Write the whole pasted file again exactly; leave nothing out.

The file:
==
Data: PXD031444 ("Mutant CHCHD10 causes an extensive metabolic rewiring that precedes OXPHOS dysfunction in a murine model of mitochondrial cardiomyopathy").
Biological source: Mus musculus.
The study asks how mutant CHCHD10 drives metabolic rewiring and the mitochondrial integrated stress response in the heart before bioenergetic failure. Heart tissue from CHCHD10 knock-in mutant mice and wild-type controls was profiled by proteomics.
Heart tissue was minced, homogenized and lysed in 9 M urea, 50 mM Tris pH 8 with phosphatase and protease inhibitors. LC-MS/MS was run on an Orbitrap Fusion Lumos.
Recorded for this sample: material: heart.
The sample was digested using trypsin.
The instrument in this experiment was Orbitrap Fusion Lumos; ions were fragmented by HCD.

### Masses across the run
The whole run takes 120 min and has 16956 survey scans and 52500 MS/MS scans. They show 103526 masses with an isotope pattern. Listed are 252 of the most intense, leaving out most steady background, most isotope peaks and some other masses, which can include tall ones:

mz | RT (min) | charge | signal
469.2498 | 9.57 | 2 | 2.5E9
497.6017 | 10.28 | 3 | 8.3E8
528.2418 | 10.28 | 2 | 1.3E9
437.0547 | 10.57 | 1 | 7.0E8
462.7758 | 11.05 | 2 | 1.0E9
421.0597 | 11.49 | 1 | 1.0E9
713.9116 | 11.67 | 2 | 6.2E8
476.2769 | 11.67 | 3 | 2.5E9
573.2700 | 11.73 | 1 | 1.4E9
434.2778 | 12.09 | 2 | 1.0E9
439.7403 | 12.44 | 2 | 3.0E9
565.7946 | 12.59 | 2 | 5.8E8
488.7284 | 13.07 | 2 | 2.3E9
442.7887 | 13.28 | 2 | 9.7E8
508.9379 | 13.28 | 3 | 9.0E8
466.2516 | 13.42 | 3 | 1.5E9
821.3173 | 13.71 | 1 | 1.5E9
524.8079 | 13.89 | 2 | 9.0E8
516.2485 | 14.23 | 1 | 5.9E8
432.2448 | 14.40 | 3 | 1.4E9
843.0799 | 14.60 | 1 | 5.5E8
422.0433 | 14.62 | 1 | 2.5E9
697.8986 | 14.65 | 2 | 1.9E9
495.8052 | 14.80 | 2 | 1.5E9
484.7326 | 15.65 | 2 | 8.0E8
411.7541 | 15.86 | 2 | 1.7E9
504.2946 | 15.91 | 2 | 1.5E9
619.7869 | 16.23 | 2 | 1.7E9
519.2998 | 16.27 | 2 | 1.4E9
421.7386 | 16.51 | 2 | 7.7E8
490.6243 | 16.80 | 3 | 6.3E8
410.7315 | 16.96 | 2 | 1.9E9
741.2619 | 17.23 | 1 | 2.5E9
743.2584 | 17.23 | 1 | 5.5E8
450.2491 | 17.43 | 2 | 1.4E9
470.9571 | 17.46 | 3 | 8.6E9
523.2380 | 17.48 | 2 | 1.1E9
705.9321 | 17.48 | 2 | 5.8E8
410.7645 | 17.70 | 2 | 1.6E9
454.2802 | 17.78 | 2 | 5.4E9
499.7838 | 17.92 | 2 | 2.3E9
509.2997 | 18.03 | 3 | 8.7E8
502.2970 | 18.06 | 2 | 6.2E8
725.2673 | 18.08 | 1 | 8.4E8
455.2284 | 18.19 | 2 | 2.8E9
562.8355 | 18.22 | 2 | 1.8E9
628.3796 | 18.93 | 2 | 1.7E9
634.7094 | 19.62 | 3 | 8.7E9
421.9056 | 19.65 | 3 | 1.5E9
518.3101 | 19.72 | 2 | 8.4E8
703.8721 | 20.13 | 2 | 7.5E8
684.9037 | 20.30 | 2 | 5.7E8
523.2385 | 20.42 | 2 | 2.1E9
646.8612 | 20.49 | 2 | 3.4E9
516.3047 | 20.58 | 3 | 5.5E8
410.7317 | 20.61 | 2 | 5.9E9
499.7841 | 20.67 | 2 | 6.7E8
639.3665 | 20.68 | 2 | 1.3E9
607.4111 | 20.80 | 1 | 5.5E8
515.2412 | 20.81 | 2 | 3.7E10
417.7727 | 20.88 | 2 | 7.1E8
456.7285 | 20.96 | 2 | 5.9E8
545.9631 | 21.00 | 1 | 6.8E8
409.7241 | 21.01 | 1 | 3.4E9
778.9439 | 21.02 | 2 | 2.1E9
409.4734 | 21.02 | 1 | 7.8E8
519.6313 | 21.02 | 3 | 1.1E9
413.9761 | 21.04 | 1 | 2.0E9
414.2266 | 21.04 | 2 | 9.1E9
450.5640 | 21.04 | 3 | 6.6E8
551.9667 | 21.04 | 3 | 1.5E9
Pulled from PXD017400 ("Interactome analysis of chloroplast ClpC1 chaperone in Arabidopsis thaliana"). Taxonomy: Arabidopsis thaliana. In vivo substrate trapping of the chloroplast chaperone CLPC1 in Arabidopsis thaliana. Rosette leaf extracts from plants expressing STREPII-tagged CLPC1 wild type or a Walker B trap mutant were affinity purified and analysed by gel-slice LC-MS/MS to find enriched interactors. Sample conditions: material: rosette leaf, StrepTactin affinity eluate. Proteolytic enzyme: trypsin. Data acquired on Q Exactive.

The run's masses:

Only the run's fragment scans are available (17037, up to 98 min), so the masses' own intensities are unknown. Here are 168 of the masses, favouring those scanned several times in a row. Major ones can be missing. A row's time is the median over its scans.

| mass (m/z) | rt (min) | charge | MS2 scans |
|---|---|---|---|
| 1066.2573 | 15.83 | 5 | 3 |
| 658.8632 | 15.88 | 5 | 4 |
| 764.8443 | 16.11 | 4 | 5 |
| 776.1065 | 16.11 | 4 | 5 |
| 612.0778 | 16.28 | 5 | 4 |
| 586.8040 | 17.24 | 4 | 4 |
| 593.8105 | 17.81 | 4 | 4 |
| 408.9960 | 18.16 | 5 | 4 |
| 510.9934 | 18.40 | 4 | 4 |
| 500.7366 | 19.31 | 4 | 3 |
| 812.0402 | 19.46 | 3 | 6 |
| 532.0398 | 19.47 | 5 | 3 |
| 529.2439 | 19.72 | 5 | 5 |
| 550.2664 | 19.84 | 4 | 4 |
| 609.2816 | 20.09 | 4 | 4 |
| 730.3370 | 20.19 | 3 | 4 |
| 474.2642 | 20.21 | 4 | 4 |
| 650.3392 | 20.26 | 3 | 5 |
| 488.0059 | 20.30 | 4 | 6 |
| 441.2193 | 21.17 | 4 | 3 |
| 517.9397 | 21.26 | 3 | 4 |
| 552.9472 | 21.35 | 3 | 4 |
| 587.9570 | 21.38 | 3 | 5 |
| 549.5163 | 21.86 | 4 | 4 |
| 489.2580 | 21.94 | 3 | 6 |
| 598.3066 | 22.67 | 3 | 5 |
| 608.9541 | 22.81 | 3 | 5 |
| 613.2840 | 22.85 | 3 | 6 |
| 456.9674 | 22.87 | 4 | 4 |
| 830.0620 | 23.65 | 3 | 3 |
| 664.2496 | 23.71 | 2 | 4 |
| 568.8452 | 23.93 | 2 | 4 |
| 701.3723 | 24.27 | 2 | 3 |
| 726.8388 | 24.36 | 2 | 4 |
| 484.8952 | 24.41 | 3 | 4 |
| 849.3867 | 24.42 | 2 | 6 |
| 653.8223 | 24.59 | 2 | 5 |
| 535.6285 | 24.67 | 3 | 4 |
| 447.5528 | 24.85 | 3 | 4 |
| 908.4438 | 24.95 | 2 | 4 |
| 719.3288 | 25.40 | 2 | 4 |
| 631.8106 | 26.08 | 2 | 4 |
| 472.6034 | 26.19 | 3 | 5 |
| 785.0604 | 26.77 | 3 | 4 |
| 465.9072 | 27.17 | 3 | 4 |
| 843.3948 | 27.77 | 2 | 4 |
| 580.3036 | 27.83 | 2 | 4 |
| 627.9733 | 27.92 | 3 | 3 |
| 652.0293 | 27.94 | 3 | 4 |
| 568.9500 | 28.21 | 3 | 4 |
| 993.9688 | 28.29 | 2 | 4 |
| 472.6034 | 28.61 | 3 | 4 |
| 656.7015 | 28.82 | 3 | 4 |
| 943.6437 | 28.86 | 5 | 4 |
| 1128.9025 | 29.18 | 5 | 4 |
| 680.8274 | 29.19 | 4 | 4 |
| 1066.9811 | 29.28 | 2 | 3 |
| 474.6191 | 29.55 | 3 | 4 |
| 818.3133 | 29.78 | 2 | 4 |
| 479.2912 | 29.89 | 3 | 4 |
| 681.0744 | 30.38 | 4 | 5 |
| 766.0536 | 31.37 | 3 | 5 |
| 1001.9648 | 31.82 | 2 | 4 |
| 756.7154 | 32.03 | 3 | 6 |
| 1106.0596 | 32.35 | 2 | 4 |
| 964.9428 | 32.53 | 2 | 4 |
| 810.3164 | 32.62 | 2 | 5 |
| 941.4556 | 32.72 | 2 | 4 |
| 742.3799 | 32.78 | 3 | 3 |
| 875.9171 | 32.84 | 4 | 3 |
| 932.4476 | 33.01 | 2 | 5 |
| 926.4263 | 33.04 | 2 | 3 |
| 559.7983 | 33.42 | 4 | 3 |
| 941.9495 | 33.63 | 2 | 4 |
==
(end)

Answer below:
Data: PXD031444 ("Mutant CHCHD10 causes an extensive metabolic rewiring that precedes OXPHOS dysfunction in a murine model of mitochondrial cardiomyopathy").
Biological source: Mus musculus.
The study asks how mutant CHCHD10 drives metabolic rewiring and the mitochondrial integrated stress response in the heart before bioenergetic failure. Heart tissue from CHCHD10 knock-in mutant mice and wild-type controls was profiled by proteomics.
Heart tissue was minced, homogenized and lysed in 9 M urea, 50 mM Tris pH 8 with phosphatase and protease inhibitors. LC-MS/MS was run on an Orbitrap Fusion Lumos.
Recorded for this sample: material: heart.
The sample was digested using trypsin.
The instrument in this experiment was Orbitrap Fusion Lumos; ions were fragmented by HCD.

### Masses across the run
The whole run takes 120 min and has 16956 survey scans and 52500 MS/MS scans. They show 103526 masses with an isotope pattern. Listed are 252 of the most intense, leaving out most steady background, most isotope peaks and some other masses, which can include tall ones:

mz | RT (min) | charge | signal
469.2498 | 9.57 | 2 | 2.5E9
497.6017 | 10.28 | 3 | 8.3E8
528.2418 | 10.28 | 2 | 1.3E9
437.0547 | 10.57 | 1 | 7.0E8
462.7758 | 11.05 | 2 | 1.0E9
421.0597 | 11.49 | 1 | 1.0E9
713.9116 | 11.67 | 2 | 6.2E8
476.2769 | 11.67 | 3 | 2.5E9
573.2700 | 11.73 | 1 | 1.4E9
434.2778 | 12.09 | 2 | 1.0E9
439.7403 | 12.44 | 2 | 3.0E9
565.7946 | 12.59 | 2 | 5.8E8
488.7284 | 13.07 | 2 | 2.3E9
442.7887 | 13.28 | 2 | 9.7E8
508.9379 | 13.28 | 3 | 9.0E8
466.2516 | 13.42 | 3 | 1.5E9
821.3173 | 13.71 | 1 | 1.5E9
524.8079 | 13.89 | 2 | 9.0E8
516.2485 | 14.23 | 1 | 5.9E8
432.2448 | 14.40 | 3 | 1.4E9
843.0799 | 14.60 | 1 | 5.5E8
422.0433 | 14.62 | 1 | 2.5E9
697.8986 | 14.65 | 2 | 1.9E9
495.8052 | 14.80 | 2 | 1.5E9
484.7326 | 15.65 | 2 | 8.0E8
411.7541 | 15.86 | 2 | 1.7E9
504.2946 | 15.91 | 2 | 1.5E9
619.7869 | 16.23 | 2 | 1.7E9
519.2998 | 16.27 | 2 | 1.4E9
421.7386 | 16.51 | 2 | 7.7E8
490.6243 | 16.80 | 3 | 6.3E8
410.7315 | 16.96 | 2 | 1.9E9
741.2619 | 17.23 | 1 | 2.5E9
743.2584 | 17.23 | 1 | 5.5E8
450.2491 | 17.43 | 2 | 1.4E9
470.9571 | 17.46 | 3 | 8.6E9
523.2380 | 17.48 | 2 | 1.1E9
705.9321 | 17.48 | 2 | 5.8E8
410.7645 | 17.70 | 2 | 1.6E9
454.2802 | 17.78 | 2 | 5.4E9
499.7838 | 17.92 | 2 | 2.3E9
509.2997 | 18.03 | 3 | 8.7E8
502.2970 | 18.06 | 2 | 6.2E8
725.2673 | 18.08 | 1 | 8.4E8
455.2284 | 18.19 | 2 | 2.8E9
562.8355 | 18.22 | 2 | 1.8E9
628.3796 | 18.93 | 2 | 1.7E9
634.7094 | 19.62 | 3 | 8.7E9
421.9056 | 19.65 | 3 | 1.5E9
518.3101 | 19.72 | 2 | 8.4E8
703.8721 | 20.13 | 2 | 7.5E8
684.9037 | 20.30 | 2 | 5.7E8
523.2385 | 20.42 | 2 | 2.1E9
646.8612 | 20.49 | 2 | 3.4E9
516.3047 | 20.58 | 3 | 5.5E8
410.7317 | 20.61 | 2 | 5.9E9
499.7841 | 20.67 | 2 | 6.7E8
639.3665 | 20.68 | 2 | 1.3E9
607.4111 | 20.80 | 1 | 5.5E8
515.2412 | 20.81 | 2 | 3.7E10
417.7727 | 20.88 | 2 | 7.1E8
456.7285 | 20.96 | 2 | 5.9E8
545.9631 | 21.00 | 1 | 6.8E8
409.7241 | 21.01 | 1 | 3.4E9
778.9439 | 21.02 | 2 | 2.1E9
409.4734 | 21.02 | 1 | 7.8E8
519.6313 | 21.02 | 3 | 1.1E9
413.9761 | 21.04 | 1 | 2.0E9
414.2266 | 21.04 | 2 | 9.1E9
450.5640 | 21.04 | 3 | 6.6E8
551.9667 | 21.04 | 3 | 1.5E9
Pulled from PXD017400 ("Interactome analysis of chloroplast ClpC1 chaperone in Arabidopsis thaliana"). Taxonomy: Arabidopsis thaliana. In vivo substrate trapping of the chloroplast chaperone CLPC1 in Arabidopsis thaliana. Rosette leaf extracts from plants expressing STREPII-tagged CLPC1 wild type or a Walker B trap mutant were affinity purified and analysed by gel-slice LC-MS/MS to find enriched interactors. Sample conditions: material: rosette leaf, StrepTactin affinity eluate. Proteolytic enzyme: trypsin. Data acquired on Q Exactive.

The run's masses:

Only the run's fragment scans are available (17037, up to 98 min), so the masses' own intensities are unknown. Here are 168 of the masses, favouring those scanned several times in a row. Major ones can be missing. A row's time is the median over its scans.

| mass (m/z) | rt (min) | charge | MS2 scans |
|---|---|---|---|
| 1066.2573 | 15.83 | 5 | 3 |
| 658.8632 | 15.88 | 5 | 4 |
| 764.8443 | 16.11 | 4 | 5 |
| 776.1065 | 16.11 | 4 | 5 |
| 612.0778 | 16.28 | 5 | 4 |
| 586.8040 | 17.24 | 4 | 4 |
| 593.8105 | 17.81 | 4 | 4 |
| 408.9960 | 18.16 | 5 | 4 |
| 510.9934 | 18.40 | 4 | 4 |
| 500.7366 | 19.31 | 4 | 3 |
| 812.0402 | 19.46 | 3 | 6 |
| 532.0398 | 19.47 | 5 | 3 |
| 529.2439 | 19.72 | 5 | 5 |
| 550.2664 | 19.84 | 4 | 4 |
| 609.2816 | 20.09 | 4 | 4 |
| 730.3370 | 20.19 | 3 | 4 |
| 474.2642 | 20.21 | 4 | 4 |
| 650.3392 | 20.26 | 3 | 5 |
| 488.0059 | 20.30 | 4 | 6 |
| 441.2193 | 21.17 | 4 | 3 |
| 517.9397 | 21.26 | 3 | 4 |
| 552.9472 | 21.35 | 3 | 4 |
| 587.9570 | 21.38 | 3 | 5 |
| 549.5163 | 21.86 | 4 | 4 |
| 489.2580 | 21.94 | 3 | 6 |
| 598.3066 | 22.67 | 3 | 5 |
| 608.9541 | 22.81 | 3 | 5 |
| 613.2840 | 22.85 | 3 | 6 |
| 456.9674 | 22.87 | 4 | 4 |
| 830.0620 | 23.65 | 3 | 3 |
| 664.2496 | 23.71 | 2 | 4 |
| 568.8452 | 23.93 | 2 | 4 |
| 701.3723 | 24.27 | 2 | 3 |
| 726.8388 | 24.36 | 2 | 4 |
| 484.8952 | 24.41 | 3 | 4 |
| 849.3867 | 24.42 | 2 | 6 |
| 653.8223 | 24.59 | 2 | 5 |
| 535.6285 | 24.67 | 3 | 4 |
| 447.5528 | 24.85 | 3 | 4 |
| 908.4438 | 24.95 | 2 | 4 |
| 719.3288 | 25.40 | 2 | 4 |
| 631.8106 | 26.08 | 2 | 4 |
| 472.6034 | 26.19 | 3 | 5 |
| 785.0604 | 26.77 | 3 | 4 |
| 465.9072 | 27.17 | 3 | 4 |
| 843.3948 | 27.77 | 2 | 4 |
| 580.3036 | 27.83 | 2 | 4 |
| 627.9733 | 27.92 | 3 | 3 |
| 652.0293 | 27.94 | 3 | 4 |
| 568.9500 | 28.21 | 3 | 4 |
| 993.9688 | 28.29 | 2 | 4 |
| 472.6034 | 28.61 | 3 | 4 |
| 656.7015 | 28.82 | 3 | 4 |
| 943.6437 | 28.86 | 5 | 4 |
| 1128.9025 | 29.18 | 5 | 4 |
| 680.8274 | 29.19 | 4 | 4 |
| 1066.9811 | 29.28 | 2 | 3 |
| 474.6191 | 29.55 | 3 | 4 |
| 818.3133 | 29.78 | 2 | 4 |
| 479.2912 | 29.89 | 3 | 4 |
| 681.0744 | 30.38 | 4 | 5 |
| 766.0536 | 31.37 | 3 | 5 |
| 1001.9648 | 31.82 | 2 | 4 |
| 756.7154 | 32.03 | 3 | 6 |
| 1106.0596 | 32.35 | 2 | 4 |
| 964.9428 | 32.53 | 2 | 4 |
| 810.3164 | 32.62 | 2 | 5 |
| 941.4556 | 32.72 | 2 | 4 |
| 742.3799 | 32.78 | 3 | 3 |
| 875.9171 | 32.84 | 4 | 3 |
| 932.4476 | 33.01 | 2 | 5 |
| 926.4263 | 33.04 | 2 | 3 |
| 559.7983 | 33.42 | 4 | 3 |
| 941.9495 | 33.63 | 2 | 4 |